Tesla and SpaceX are not just two companies led by Elon Musk — they are two visions — a sustainable future here on Earth while expanding the human race to other planets. Both companies aiming for these audacious, larger-than-life goals had to face far tougher times than they're facing today.
Above: Elon Musk is CEO of both Tesla and SpaceX (Image: Business Casual)
Elon Musk is undoubtedly one of the most ambitious CEOs in a generation. Musk could have easily just retired on an island after receiving $165 million following PayPal's acquisition by eBay in 2002. Instead, he opted to invest all of the PayPal proceeds into Tesla and SpaceX. But it wasn't easy. The two mission-oriented companies were saved from the brink of total failure due to the resilience and agility of Musk.
Space Exploration Technologies Corp. (SpaceX) needed rockets in order to create a financially viable business model by delivering commercial payloads to satellites in the orbit. As a first step, Elon Musk flew to Russia in order to get low cost intercontinental ballistic missiles but returned unsuccessful. On the way back from Russia, Musk realized that by applying a vertical integration production methodology, SpaceX would be able to drastically reduce the raw materials costs.
In-house manufacturing of 85% of the launch hardware enabled SpaceX to produce their first rocket, the Falcon 1, at a significantly lower cost than they would have spent on buying a similar product. Musk also recruited some of the best engineers from other companies like Boeing and Lockheed Martin to create a world-class team.
Musk also went on a rigorous self-learning spree in the fields of Rocket Science and space technologies to build his personal knowledge and lead his young team at SpaceX.
Musk's aggressive deadlines resulted in the creation and first launch of SpaceX's 'Falcon 1' rocket — unfortunately the first flight of the Falcon 1 (March 24th, 2006) only lasted 41 seconds before exploding. Nevertheless, this event didn't lower the hopes of Musk and the SpaceX team.
Only a year later, the second flight of the Falcon 1 also failed and the third in August 2008 had met the same fate as the previous two for different technical reasons.
The fourth flight of the Falcon 1 was the last SpaceX could afford — if this one was not going to be a success, SpaceX would surely have gone bankrupt. Before the flight, it appeared like all the glitches had been fixed and Musk (and SpaceX) were blessed with a successful flight.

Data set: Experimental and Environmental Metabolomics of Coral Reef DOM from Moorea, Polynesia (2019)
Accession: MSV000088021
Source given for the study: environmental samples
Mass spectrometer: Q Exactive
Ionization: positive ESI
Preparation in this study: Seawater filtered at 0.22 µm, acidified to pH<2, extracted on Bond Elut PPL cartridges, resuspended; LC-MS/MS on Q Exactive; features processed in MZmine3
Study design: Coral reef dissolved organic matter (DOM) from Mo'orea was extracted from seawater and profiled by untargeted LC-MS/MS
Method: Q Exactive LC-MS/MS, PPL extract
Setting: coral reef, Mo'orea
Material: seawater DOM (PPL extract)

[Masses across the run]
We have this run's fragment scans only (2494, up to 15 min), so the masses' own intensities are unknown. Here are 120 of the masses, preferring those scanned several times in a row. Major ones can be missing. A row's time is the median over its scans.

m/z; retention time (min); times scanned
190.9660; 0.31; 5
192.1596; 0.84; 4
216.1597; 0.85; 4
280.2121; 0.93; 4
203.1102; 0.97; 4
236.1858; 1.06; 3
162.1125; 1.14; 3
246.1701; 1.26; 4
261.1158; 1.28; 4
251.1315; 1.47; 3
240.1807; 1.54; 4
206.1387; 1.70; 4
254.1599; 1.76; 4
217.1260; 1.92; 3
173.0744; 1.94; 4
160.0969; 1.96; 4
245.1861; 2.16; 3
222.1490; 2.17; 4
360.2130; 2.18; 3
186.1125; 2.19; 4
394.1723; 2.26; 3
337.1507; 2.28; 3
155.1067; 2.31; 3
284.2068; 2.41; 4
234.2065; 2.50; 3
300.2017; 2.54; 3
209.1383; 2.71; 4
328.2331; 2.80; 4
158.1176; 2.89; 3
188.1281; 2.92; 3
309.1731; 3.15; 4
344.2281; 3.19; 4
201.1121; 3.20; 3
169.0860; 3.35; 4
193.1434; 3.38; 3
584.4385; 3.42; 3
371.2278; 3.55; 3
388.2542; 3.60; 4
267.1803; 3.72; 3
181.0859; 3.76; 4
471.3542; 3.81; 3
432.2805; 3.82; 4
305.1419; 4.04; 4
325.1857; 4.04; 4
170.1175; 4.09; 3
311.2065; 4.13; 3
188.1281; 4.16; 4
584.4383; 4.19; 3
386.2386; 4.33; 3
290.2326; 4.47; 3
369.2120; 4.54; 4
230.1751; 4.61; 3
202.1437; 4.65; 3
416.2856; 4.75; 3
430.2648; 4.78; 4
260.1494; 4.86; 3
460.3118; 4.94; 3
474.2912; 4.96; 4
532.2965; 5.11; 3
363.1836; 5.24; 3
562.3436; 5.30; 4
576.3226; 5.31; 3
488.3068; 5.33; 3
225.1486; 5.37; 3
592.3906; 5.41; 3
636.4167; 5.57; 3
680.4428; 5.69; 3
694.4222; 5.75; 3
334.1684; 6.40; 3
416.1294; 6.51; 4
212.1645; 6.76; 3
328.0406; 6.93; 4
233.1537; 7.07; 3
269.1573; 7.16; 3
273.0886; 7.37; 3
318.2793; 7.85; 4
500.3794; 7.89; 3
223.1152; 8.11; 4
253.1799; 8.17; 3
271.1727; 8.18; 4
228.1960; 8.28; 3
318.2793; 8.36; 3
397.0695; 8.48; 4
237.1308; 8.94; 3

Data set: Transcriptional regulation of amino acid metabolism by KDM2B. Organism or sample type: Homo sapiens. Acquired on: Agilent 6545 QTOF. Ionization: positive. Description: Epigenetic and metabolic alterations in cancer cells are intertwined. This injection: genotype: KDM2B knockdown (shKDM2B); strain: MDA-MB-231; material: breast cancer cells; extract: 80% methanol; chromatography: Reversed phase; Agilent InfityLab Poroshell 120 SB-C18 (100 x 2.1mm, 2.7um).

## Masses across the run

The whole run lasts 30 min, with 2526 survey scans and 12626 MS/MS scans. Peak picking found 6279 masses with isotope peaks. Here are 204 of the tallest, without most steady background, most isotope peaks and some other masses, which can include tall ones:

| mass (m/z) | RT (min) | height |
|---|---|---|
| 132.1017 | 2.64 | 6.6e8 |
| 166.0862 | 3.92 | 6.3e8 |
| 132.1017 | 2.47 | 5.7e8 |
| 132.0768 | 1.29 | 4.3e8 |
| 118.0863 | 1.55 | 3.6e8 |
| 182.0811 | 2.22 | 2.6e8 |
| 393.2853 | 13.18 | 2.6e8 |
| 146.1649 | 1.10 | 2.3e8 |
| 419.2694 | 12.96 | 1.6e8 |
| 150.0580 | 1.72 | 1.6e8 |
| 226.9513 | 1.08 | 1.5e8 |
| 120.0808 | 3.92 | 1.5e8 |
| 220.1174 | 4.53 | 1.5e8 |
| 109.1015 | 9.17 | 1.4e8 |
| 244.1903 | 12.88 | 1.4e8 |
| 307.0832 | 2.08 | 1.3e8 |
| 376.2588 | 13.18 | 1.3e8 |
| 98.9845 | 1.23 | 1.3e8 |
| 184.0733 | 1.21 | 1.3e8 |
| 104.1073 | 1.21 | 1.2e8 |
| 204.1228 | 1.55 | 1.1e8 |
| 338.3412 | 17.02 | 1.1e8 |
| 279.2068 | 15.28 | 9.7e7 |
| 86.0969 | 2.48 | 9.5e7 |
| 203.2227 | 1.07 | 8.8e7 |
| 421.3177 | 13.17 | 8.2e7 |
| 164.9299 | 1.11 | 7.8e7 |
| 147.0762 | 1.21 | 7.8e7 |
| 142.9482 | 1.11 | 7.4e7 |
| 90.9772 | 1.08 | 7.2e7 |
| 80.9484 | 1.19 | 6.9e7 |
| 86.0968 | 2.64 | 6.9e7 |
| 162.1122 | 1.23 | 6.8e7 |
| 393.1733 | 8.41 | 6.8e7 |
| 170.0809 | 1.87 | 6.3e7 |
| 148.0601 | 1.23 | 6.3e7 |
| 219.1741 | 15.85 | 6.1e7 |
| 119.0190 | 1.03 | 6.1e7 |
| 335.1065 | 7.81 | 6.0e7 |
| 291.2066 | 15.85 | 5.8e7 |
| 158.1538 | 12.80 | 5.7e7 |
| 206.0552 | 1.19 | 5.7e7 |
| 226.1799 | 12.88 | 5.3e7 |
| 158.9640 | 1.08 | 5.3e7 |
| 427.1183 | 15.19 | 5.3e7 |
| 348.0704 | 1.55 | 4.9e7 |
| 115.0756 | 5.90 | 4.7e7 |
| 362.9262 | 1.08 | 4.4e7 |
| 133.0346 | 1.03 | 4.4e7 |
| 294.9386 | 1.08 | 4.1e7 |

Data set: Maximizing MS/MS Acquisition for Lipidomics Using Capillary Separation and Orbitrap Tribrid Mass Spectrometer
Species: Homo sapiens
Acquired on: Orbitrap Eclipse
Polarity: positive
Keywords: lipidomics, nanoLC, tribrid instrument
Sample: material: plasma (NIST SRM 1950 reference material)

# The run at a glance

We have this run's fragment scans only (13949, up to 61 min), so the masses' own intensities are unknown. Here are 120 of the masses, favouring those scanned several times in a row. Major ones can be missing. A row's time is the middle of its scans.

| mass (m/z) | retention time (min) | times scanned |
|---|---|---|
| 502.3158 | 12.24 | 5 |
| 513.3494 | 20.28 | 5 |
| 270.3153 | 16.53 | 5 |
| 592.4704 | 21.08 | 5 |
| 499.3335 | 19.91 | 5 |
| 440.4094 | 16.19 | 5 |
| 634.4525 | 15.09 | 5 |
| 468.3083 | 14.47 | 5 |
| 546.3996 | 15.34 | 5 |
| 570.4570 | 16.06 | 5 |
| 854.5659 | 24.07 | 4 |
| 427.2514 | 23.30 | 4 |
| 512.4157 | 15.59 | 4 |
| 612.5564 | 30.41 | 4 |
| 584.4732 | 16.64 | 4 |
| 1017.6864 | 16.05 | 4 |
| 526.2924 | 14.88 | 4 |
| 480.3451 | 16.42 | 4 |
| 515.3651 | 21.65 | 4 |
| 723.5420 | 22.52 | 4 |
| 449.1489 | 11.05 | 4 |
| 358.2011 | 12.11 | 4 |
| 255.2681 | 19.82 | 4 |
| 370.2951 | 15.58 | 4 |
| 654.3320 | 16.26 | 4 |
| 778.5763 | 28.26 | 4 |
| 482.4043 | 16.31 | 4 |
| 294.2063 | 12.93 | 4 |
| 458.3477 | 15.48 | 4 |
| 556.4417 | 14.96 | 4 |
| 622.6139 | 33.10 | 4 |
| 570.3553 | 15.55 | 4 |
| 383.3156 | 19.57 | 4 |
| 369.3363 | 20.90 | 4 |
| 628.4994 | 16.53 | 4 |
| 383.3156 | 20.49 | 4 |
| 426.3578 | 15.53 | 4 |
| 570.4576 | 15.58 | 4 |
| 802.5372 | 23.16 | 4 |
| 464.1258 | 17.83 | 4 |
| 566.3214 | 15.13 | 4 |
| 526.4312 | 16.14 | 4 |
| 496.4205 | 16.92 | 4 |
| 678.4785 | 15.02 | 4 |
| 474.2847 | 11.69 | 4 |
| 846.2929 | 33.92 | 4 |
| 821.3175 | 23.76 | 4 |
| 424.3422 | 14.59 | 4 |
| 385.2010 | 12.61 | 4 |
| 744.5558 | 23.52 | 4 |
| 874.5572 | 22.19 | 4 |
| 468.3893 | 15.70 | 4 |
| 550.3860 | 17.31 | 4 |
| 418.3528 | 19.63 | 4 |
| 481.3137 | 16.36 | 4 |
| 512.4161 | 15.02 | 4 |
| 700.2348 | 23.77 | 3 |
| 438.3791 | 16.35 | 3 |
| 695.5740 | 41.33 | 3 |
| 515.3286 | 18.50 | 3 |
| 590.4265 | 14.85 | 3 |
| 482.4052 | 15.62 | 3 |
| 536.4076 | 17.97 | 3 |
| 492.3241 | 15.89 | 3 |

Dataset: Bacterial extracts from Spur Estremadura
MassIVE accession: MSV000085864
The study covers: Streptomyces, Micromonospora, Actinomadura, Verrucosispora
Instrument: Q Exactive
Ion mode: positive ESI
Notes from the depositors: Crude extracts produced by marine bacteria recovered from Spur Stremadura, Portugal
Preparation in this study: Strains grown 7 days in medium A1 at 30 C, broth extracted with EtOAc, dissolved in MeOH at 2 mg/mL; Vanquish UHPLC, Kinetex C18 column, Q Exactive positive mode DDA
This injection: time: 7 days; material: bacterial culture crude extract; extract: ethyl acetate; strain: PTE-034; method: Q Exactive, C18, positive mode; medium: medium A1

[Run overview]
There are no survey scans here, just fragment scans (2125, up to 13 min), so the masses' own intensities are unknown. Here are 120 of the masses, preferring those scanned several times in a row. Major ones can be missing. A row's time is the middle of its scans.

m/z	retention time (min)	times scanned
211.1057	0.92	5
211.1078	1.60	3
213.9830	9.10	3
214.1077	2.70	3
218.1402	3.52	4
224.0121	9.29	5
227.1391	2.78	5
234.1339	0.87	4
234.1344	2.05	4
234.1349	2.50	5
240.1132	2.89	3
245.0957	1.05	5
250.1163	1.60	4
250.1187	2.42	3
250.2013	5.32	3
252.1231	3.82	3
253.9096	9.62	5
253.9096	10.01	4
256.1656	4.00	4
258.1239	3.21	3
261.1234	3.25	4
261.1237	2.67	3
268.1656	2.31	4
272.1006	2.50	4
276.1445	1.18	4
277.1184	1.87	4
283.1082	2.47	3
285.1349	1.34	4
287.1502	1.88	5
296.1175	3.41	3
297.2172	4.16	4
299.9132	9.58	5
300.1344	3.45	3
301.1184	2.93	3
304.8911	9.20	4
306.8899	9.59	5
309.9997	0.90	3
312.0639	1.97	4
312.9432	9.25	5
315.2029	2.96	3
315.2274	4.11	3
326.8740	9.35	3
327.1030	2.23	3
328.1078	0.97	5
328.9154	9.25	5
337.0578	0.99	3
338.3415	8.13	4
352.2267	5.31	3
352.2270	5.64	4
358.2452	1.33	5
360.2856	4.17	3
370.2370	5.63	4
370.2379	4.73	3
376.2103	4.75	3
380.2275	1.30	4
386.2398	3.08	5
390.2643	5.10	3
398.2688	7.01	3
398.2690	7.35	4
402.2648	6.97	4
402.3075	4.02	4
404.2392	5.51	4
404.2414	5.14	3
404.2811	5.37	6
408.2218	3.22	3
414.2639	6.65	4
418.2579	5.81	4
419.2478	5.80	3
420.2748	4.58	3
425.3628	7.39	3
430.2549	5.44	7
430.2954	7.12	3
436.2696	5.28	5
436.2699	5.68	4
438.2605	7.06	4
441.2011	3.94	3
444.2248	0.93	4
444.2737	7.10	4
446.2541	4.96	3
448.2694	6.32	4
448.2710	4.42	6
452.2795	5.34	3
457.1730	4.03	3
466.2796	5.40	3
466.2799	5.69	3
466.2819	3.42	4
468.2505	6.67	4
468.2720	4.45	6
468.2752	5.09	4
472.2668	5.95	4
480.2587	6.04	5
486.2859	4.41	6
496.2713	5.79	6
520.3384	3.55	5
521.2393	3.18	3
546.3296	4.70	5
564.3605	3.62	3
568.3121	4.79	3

The next morning, Musk received a call from NASA and SpaceX was awarded a $1.5 billion commercial space flight contract — more than enough to save the company from bankruptcy.
To date, SpaceX has conducted more than 100 launches that acount for over $12 billion in contract revenue.
Tesla (formerly known as Tesla Motors) is the second oldest publicly listed American automaker after Ford. Creation and management of a large scale automotive company is an enormous challenge where competing companies often have more than 100 years of industry experience.
Elon Musk (an early investor), JB Straubel (now Tesla's CTO), Martin Eberhard (Tesla's first CEO), Marc Tarpenning and Ian Wright founded Tesla Motors back in 2003 with a dream of providing sustainable transportation to the masses but things definitely got off to a rocky start.
Above: Elon Musk standing in-front of SpaceX with a Tesla Model S (Image: Business Casual)
Three of the five Tesla founders (except Elon Musk and JB Straubel) had to leave the company due to management differences — Musk later took responsibility as CEO of Tesla Motors in 2006.
Although Tesla Motors had 100 pre-orders of the first long range electric sports car, the 'Tesla Roadster' — the company was experiencing serious financial troubles as they weren't able to start Roadster production before March 2008.
The first-ever dedicated electric vehicle manufacturer was quickly running out of cash and in dire need of outside funding to survive the 2008 global economic crisis.
Elon Musk decided, as a last resort, to approach Daimler in pursuit of getting a contract that could help save the company. In September 2008, Musk took a flight to Stuttgart, Germany and met with Daimler executives only to return with a promise that the execs would visit Tesla's factory in Fremont in November.
Musk and the Tesla team had a small window of opportunity for survival and had six weeks to impress the Daimler executives. Musk's idea was to turn Daimler's Smart car into an EV before the Daimler team arrived — however, Smart cars were not made for the U.S. at the time. So JB Straubel had to source the vehicle from Mexico to make it happen.
With 5 and a 1/2 weeks of hard work around the clock, Elon Musk and the Tesla team were able to fit the Smart car with a battery pack and motors. Then, Daimler's team received a demonstration of the first ever Smart Electric Drive EV that was pulled together in less than six weeks by Musk and his resilient team at Tesla. Sure enough, this turned out to impress Prof. Dr. Herbert Kohler and his team from Daimler.
This effort secured a last-minute contract with Daimler and gave Tesla some credibility along with a $50 million investment in the company that saved it from financial ruin.
In reference to Tesla's near-death experience, Musk explained at Tesla's 2016 Shareholder Meeting: “If we [hadn’t] done that, Tesla would have died because the Daimler partnership gave us credibility, that a major OEM was willing to work with us, and they also paid us for the (Smart ED2) development program which is really helpful from a revenue standpoint... Without that investment, Tesla would have been game over.”